Intel this week announced that it has effectively completed the rollout of its 7th generation Core processors, codenamed “Kaby Lake,” with the release of chip designs aimed at desktop PCs, workstations, and high-end laptops.
This release comes five months after the rushed delivery of dual-core Kaby Lake parts aimed at the portable market. As you may recall, Intel’s previous-generation Core processor family, “Skylake,” was it’s buggiest ever. So buggy, in fact, that it doomed Microsoft’s Surface Pro 4 and Surface Book to a year of unrelenting reliability problems caused by those chips. And so buggy that Intel changed its processor development schedule, forever dropping the old “tick-tock” release cadence in favor of a new “tick-tock-tock” scheme. So Kaby Lake is just a “tock” to Skylake’s “tock,” a first ever for Intel.
Skylake’s issues were many, but the two that really hurt Surface were related to power management and the difficulties in getting acceptable production yields for such small components. So getting the mobile-oriented Kaby Lake chips out the door quickly made sense, as these chips addressed the power management problems and other bugs while buying Intel time to get its manufacturing problems under control. And so far, it appears that the portable Kaby Lake parts have not suffered from the endemic issues that plagued Skylake.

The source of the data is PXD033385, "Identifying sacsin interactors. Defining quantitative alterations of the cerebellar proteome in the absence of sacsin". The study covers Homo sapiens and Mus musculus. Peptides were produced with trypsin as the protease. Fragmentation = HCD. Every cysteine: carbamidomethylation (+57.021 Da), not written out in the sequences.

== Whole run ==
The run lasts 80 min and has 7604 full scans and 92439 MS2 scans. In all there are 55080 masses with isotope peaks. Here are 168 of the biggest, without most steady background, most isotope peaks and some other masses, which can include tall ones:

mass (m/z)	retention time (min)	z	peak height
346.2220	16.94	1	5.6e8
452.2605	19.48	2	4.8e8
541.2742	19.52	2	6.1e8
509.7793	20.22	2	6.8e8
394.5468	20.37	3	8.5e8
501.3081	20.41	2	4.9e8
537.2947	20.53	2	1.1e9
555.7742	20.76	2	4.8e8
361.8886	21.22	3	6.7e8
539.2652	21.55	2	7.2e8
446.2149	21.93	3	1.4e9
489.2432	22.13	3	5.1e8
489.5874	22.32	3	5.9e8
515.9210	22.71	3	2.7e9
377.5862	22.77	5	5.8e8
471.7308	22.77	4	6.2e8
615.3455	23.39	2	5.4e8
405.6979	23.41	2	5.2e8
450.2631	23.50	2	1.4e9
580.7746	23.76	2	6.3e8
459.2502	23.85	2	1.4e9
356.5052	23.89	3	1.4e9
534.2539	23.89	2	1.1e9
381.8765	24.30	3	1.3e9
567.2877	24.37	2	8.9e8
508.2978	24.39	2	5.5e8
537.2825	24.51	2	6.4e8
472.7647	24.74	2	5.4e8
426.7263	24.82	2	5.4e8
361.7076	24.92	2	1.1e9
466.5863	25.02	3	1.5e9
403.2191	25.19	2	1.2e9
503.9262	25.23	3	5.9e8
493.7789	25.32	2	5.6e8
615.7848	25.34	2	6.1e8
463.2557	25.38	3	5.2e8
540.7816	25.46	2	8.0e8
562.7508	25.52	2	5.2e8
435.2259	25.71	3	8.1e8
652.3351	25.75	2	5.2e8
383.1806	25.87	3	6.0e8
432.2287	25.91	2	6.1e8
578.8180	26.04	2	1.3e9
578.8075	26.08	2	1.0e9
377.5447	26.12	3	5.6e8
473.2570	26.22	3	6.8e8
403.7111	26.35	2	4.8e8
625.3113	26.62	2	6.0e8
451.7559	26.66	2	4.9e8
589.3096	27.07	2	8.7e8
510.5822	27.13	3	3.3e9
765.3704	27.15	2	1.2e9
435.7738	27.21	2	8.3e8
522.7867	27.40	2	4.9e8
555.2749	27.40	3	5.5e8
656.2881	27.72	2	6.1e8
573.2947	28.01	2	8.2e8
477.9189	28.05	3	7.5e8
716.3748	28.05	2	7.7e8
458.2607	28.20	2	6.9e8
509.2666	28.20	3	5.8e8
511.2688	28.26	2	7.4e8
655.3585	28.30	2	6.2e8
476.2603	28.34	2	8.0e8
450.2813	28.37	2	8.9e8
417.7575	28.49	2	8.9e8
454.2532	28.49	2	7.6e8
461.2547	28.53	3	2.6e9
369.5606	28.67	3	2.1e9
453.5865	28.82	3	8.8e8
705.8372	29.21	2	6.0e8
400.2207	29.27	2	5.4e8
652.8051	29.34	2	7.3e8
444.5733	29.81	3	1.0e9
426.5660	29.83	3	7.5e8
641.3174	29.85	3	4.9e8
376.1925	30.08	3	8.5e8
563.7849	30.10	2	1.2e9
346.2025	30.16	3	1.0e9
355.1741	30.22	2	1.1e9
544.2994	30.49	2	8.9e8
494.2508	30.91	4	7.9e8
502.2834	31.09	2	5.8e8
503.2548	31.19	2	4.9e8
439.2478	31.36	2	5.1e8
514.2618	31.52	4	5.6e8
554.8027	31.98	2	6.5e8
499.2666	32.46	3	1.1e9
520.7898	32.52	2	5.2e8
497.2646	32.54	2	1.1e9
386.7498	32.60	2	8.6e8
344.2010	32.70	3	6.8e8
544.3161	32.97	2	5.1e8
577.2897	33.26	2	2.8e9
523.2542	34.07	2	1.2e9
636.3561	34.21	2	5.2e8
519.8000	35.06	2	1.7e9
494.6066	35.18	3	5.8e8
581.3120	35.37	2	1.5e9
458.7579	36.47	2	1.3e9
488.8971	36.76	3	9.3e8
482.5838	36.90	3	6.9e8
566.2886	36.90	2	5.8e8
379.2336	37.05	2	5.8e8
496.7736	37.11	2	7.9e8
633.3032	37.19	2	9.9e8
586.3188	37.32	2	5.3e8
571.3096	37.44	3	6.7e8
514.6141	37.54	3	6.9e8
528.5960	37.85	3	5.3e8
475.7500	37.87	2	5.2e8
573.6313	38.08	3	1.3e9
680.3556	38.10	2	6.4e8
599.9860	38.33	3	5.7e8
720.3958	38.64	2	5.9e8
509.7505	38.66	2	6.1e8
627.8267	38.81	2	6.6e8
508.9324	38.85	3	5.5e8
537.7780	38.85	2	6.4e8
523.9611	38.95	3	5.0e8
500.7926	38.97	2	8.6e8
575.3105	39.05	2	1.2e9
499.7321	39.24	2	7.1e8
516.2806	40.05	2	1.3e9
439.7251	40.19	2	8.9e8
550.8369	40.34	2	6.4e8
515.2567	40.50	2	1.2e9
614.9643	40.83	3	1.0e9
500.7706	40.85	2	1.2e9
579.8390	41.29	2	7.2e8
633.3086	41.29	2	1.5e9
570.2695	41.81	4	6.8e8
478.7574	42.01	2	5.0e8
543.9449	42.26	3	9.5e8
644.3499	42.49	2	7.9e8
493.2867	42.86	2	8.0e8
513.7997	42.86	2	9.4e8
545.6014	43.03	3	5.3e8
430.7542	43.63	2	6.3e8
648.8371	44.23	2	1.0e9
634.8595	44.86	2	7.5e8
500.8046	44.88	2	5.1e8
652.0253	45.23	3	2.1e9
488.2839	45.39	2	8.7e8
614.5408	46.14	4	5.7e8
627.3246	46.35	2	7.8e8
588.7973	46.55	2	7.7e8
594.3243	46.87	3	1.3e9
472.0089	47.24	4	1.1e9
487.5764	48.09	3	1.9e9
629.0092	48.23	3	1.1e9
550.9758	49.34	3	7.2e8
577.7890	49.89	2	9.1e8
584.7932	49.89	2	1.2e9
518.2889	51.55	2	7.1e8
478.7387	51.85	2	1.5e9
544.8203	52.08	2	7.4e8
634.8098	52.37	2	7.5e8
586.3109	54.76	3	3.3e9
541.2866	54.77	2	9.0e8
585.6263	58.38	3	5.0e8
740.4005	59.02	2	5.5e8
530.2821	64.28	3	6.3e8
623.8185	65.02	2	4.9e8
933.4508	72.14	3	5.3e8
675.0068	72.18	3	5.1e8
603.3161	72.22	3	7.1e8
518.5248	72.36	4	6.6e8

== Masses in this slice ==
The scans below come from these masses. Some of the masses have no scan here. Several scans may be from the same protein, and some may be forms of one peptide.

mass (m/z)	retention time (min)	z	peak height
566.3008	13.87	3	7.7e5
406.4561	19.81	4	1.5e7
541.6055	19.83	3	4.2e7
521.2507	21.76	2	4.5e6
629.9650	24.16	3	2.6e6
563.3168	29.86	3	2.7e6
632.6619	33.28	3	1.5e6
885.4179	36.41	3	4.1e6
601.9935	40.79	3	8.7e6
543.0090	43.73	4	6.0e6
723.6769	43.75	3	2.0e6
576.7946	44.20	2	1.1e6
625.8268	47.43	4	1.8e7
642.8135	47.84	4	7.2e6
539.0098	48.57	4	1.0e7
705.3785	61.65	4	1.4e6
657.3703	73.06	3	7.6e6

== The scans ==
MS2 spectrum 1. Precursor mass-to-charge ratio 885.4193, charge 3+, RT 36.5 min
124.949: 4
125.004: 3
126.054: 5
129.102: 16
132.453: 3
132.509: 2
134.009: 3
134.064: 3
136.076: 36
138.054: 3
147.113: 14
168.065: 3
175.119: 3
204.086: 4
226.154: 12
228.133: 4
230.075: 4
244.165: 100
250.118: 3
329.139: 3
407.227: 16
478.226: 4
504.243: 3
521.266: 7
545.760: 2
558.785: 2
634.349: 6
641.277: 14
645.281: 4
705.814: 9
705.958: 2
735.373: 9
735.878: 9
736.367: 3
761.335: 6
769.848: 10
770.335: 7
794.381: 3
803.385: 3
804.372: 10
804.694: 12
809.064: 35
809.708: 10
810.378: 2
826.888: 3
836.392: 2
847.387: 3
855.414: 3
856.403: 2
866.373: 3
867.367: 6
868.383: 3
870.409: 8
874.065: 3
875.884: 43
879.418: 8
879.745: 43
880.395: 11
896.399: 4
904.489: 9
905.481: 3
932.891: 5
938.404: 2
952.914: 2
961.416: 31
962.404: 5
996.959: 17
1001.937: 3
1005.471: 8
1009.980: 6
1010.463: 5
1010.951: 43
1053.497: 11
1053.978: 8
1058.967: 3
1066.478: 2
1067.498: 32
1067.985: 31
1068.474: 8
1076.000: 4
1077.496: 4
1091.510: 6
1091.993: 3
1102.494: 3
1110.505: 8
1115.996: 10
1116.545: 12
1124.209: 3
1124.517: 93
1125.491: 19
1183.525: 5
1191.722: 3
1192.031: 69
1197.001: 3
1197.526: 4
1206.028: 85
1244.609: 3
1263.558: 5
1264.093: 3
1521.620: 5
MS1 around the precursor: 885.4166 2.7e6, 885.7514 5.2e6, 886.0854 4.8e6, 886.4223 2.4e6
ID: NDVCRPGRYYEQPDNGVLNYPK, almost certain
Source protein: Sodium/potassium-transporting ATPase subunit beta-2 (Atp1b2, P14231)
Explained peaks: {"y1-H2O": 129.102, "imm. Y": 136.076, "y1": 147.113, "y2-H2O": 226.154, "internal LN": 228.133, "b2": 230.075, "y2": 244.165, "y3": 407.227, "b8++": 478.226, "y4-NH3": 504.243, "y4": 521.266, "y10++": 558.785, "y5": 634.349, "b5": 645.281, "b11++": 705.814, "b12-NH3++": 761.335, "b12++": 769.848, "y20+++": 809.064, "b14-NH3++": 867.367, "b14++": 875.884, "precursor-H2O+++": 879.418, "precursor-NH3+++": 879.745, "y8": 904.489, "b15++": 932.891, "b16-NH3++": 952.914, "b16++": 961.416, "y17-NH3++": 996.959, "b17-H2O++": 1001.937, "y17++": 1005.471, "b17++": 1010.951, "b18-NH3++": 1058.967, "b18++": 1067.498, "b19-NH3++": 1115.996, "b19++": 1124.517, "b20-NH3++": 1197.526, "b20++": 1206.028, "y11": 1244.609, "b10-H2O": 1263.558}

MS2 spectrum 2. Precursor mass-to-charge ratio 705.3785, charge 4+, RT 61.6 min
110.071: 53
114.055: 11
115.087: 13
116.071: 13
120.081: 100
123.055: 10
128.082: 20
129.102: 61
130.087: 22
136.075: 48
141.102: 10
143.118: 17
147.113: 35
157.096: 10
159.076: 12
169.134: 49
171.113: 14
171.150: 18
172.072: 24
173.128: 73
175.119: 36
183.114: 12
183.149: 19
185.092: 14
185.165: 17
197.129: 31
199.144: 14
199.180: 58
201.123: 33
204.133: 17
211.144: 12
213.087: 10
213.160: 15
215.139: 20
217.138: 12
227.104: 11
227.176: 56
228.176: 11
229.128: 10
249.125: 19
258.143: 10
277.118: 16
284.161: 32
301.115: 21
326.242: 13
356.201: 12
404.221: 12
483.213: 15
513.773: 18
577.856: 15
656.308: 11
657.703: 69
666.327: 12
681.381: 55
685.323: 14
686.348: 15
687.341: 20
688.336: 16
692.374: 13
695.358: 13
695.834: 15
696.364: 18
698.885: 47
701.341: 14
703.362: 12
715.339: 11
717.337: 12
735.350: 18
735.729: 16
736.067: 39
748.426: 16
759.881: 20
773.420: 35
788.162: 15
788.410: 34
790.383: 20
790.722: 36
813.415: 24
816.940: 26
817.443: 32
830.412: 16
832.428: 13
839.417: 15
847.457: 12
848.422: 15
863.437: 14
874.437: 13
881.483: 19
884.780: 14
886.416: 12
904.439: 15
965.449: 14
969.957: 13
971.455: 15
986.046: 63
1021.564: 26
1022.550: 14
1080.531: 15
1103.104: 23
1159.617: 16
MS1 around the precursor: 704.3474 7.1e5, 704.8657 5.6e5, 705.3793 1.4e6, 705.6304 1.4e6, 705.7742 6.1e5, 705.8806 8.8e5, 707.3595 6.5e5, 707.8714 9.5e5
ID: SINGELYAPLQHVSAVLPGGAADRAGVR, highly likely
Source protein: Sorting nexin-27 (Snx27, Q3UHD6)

But the desktop has proven less problematic, in part because power management isn’t as core to the experience as it is on mobile. So this week’s release of Kaby Lake desktop parts is perhaps less essential, but still a step forward to what will ultimately be another major revamp—a “tick”—in the year ahead. That release, called “Cannonlake,” will be based on a 10nm process, compared to the 14nm process used by Broadwell (tick), Skylake (tock), and Kaby Lake (tock).
In any event, Intel now has a (nearly) full family of 7th generation Core processors in both dual- and quad-core configurations, and spanning a variety of power draws. Missing in action, however, are low-end Pentium and Celeron chips, though these could still appear later. Another curious omission: A replacement for the high-end Core i7 5775C with Iris Pro graphics and 128MB of eDRAM-based L4 cache, as Ars Technica’s Peter Bright points out. Maybe the family isn’t so complete after all.
Honestly, this isn’t all that exciting beyond the fact that Intel has finally recovered from its Skylake debacle and can put that ugly past behind it. Well, that and the fact that the rise of the Qualcomm Snapdragon 835 threatens to eat away at Intel’s PC processor base in 2017. I’ll look at that next.